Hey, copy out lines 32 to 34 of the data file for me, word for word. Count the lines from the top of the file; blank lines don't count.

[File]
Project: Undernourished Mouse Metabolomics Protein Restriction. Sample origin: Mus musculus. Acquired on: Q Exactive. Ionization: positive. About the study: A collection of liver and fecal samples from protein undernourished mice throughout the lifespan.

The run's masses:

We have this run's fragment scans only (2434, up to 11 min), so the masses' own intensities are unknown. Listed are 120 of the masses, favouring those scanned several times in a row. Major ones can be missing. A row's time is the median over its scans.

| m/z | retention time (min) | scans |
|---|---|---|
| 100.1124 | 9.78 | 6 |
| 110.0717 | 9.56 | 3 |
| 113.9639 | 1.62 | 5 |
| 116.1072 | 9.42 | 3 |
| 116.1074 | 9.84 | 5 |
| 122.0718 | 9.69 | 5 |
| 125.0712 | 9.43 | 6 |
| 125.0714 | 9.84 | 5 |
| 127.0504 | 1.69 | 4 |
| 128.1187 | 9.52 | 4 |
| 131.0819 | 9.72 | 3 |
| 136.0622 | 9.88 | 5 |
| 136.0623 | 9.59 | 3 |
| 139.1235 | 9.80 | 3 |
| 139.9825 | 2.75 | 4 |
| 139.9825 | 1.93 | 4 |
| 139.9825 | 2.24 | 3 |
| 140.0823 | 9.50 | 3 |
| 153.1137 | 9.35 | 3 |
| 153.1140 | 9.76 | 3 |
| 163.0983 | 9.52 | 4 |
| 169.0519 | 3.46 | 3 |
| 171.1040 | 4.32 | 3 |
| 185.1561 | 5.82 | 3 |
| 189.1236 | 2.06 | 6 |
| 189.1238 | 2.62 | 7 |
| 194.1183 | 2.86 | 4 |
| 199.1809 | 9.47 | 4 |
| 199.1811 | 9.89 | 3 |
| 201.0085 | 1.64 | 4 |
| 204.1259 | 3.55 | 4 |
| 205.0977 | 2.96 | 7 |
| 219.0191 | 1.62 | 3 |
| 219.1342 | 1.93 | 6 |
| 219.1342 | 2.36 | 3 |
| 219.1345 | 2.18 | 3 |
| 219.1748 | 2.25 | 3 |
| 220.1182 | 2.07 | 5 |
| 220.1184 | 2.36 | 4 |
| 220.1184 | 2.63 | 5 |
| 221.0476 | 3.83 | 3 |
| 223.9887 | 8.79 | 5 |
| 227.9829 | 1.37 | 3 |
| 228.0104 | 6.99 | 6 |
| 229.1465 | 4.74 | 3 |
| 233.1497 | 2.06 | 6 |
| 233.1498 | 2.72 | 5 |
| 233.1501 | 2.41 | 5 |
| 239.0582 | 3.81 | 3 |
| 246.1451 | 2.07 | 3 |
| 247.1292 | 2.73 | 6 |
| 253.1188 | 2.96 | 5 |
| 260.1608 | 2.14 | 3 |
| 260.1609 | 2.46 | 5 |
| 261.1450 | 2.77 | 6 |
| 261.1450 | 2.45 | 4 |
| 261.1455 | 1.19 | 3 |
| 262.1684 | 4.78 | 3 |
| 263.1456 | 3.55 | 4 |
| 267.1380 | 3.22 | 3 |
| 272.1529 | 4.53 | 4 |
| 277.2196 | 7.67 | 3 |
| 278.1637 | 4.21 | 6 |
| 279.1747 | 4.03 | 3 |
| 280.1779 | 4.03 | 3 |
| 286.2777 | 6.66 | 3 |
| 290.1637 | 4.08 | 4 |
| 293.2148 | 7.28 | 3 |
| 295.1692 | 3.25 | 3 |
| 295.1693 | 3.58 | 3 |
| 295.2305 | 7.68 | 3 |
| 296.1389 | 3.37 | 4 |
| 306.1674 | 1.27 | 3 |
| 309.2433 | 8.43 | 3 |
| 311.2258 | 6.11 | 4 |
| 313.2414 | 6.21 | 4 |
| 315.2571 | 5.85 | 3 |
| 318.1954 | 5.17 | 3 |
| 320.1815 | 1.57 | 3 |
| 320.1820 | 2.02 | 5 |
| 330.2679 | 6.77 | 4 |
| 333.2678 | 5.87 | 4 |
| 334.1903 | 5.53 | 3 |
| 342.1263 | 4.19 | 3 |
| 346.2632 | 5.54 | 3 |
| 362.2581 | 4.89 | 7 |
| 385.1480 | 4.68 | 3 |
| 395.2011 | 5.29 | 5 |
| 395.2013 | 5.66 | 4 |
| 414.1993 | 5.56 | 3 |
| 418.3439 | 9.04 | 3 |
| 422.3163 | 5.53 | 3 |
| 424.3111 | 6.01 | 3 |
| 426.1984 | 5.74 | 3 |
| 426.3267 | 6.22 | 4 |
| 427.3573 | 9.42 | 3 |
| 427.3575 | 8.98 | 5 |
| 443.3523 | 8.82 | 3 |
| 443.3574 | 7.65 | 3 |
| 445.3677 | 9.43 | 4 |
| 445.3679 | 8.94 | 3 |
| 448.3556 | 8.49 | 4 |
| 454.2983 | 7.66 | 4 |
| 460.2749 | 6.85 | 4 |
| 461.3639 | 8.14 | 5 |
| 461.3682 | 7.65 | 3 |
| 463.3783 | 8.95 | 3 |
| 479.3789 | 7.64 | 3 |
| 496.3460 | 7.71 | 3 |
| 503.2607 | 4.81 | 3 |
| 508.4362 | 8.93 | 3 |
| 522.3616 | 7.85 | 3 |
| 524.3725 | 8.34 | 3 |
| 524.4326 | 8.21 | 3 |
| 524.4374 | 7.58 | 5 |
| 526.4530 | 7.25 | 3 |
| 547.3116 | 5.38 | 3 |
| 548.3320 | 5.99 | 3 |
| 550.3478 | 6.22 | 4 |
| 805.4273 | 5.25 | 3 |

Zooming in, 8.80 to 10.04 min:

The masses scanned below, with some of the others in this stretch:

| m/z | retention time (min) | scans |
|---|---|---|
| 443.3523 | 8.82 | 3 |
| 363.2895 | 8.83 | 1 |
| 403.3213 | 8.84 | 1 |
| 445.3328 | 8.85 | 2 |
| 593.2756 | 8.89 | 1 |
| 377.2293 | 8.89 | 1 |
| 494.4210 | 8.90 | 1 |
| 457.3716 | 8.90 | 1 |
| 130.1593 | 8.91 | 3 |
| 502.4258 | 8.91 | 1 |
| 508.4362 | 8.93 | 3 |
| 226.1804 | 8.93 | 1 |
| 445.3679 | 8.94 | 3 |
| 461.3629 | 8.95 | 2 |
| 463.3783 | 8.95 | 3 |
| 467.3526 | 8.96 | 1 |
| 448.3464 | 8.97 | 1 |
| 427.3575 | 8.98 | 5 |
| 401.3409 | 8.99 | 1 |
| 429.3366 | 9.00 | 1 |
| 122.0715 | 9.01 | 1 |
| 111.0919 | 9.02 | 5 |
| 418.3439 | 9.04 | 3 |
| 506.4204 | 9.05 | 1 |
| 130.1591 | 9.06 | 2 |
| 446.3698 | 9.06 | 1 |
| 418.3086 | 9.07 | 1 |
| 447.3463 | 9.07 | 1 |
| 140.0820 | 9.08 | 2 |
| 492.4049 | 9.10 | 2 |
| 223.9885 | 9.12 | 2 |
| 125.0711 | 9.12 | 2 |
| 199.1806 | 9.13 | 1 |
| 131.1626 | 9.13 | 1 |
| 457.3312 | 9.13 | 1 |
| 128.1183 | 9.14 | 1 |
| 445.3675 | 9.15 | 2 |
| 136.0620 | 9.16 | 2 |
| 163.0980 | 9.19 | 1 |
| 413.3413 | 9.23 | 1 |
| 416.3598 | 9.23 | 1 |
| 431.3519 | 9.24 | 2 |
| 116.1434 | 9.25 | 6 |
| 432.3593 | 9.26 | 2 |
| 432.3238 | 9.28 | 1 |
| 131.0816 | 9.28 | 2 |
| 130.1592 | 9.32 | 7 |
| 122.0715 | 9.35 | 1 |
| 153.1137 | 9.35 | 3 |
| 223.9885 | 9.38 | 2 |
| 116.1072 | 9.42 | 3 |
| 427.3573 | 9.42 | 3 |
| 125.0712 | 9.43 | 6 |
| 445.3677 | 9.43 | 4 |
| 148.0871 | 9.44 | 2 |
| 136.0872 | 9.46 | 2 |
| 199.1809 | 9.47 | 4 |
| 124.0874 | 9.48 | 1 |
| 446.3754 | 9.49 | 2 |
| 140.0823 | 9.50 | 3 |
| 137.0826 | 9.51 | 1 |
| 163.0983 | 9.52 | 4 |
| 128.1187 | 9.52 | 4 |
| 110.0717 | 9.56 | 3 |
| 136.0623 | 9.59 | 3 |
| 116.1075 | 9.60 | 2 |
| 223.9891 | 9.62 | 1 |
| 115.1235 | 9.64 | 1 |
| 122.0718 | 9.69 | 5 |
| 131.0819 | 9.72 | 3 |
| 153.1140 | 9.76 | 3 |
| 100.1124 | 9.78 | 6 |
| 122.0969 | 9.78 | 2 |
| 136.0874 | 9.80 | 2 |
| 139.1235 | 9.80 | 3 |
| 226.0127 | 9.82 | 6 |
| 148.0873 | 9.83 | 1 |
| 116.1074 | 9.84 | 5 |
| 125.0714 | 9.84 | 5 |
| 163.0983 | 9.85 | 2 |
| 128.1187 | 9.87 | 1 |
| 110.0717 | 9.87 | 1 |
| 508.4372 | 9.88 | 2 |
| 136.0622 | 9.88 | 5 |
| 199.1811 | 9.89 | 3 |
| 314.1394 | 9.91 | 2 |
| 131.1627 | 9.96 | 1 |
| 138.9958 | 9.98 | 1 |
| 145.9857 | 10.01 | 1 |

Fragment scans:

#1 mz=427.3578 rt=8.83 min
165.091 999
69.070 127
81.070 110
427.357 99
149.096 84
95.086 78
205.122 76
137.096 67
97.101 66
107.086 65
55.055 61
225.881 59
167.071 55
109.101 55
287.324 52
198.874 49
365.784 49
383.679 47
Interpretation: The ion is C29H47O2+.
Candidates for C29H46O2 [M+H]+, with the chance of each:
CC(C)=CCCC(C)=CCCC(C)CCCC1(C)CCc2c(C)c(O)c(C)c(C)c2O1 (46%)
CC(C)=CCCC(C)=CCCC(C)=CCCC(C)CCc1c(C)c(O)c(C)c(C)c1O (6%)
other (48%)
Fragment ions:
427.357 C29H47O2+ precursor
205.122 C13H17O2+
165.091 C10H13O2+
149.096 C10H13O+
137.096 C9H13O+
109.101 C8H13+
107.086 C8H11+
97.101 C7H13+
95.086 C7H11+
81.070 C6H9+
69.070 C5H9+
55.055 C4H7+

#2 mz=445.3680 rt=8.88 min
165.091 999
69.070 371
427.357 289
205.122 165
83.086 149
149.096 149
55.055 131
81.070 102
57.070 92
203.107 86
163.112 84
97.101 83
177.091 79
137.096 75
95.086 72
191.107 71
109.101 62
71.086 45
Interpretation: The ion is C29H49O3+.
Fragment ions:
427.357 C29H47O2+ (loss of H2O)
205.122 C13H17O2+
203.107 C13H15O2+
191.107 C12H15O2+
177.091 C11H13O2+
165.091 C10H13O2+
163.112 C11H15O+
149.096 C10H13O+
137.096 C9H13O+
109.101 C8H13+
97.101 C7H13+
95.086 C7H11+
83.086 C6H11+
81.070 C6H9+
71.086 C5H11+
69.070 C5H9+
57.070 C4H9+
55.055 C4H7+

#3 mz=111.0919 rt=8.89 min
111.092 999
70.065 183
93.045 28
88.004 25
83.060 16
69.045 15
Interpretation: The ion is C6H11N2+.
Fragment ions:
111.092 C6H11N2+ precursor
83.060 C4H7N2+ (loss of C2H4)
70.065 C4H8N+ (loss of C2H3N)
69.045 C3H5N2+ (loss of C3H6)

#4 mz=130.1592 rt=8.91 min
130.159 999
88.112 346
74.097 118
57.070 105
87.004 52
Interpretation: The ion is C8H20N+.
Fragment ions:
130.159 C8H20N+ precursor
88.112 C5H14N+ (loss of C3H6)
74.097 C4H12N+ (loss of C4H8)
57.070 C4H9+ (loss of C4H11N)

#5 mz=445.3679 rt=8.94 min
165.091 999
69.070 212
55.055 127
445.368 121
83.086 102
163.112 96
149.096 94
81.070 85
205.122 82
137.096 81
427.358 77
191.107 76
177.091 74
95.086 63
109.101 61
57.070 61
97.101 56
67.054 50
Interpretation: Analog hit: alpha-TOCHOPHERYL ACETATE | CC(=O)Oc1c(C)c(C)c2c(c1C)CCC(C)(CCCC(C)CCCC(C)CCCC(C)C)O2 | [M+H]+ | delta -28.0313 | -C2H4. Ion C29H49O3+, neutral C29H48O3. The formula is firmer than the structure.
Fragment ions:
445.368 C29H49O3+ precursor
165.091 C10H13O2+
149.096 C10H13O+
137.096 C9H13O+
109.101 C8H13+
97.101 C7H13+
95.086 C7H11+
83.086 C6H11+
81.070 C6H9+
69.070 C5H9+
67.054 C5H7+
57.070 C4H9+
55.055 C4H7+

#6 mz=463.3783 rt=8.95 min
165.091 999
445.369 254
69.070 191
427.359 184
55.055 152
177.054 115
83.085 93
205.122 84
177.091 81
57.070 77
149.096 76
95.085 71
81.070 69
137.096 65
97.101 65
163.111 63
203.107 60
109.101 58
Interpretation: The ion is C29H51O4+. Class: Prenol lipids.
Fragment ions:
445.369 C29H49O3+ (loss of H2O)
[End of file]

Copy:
| 194.1183 | 2.86 | 4 |
| 199.1809 | 9.47 | 4 |
| 199.1811 | 9.89 | 3 |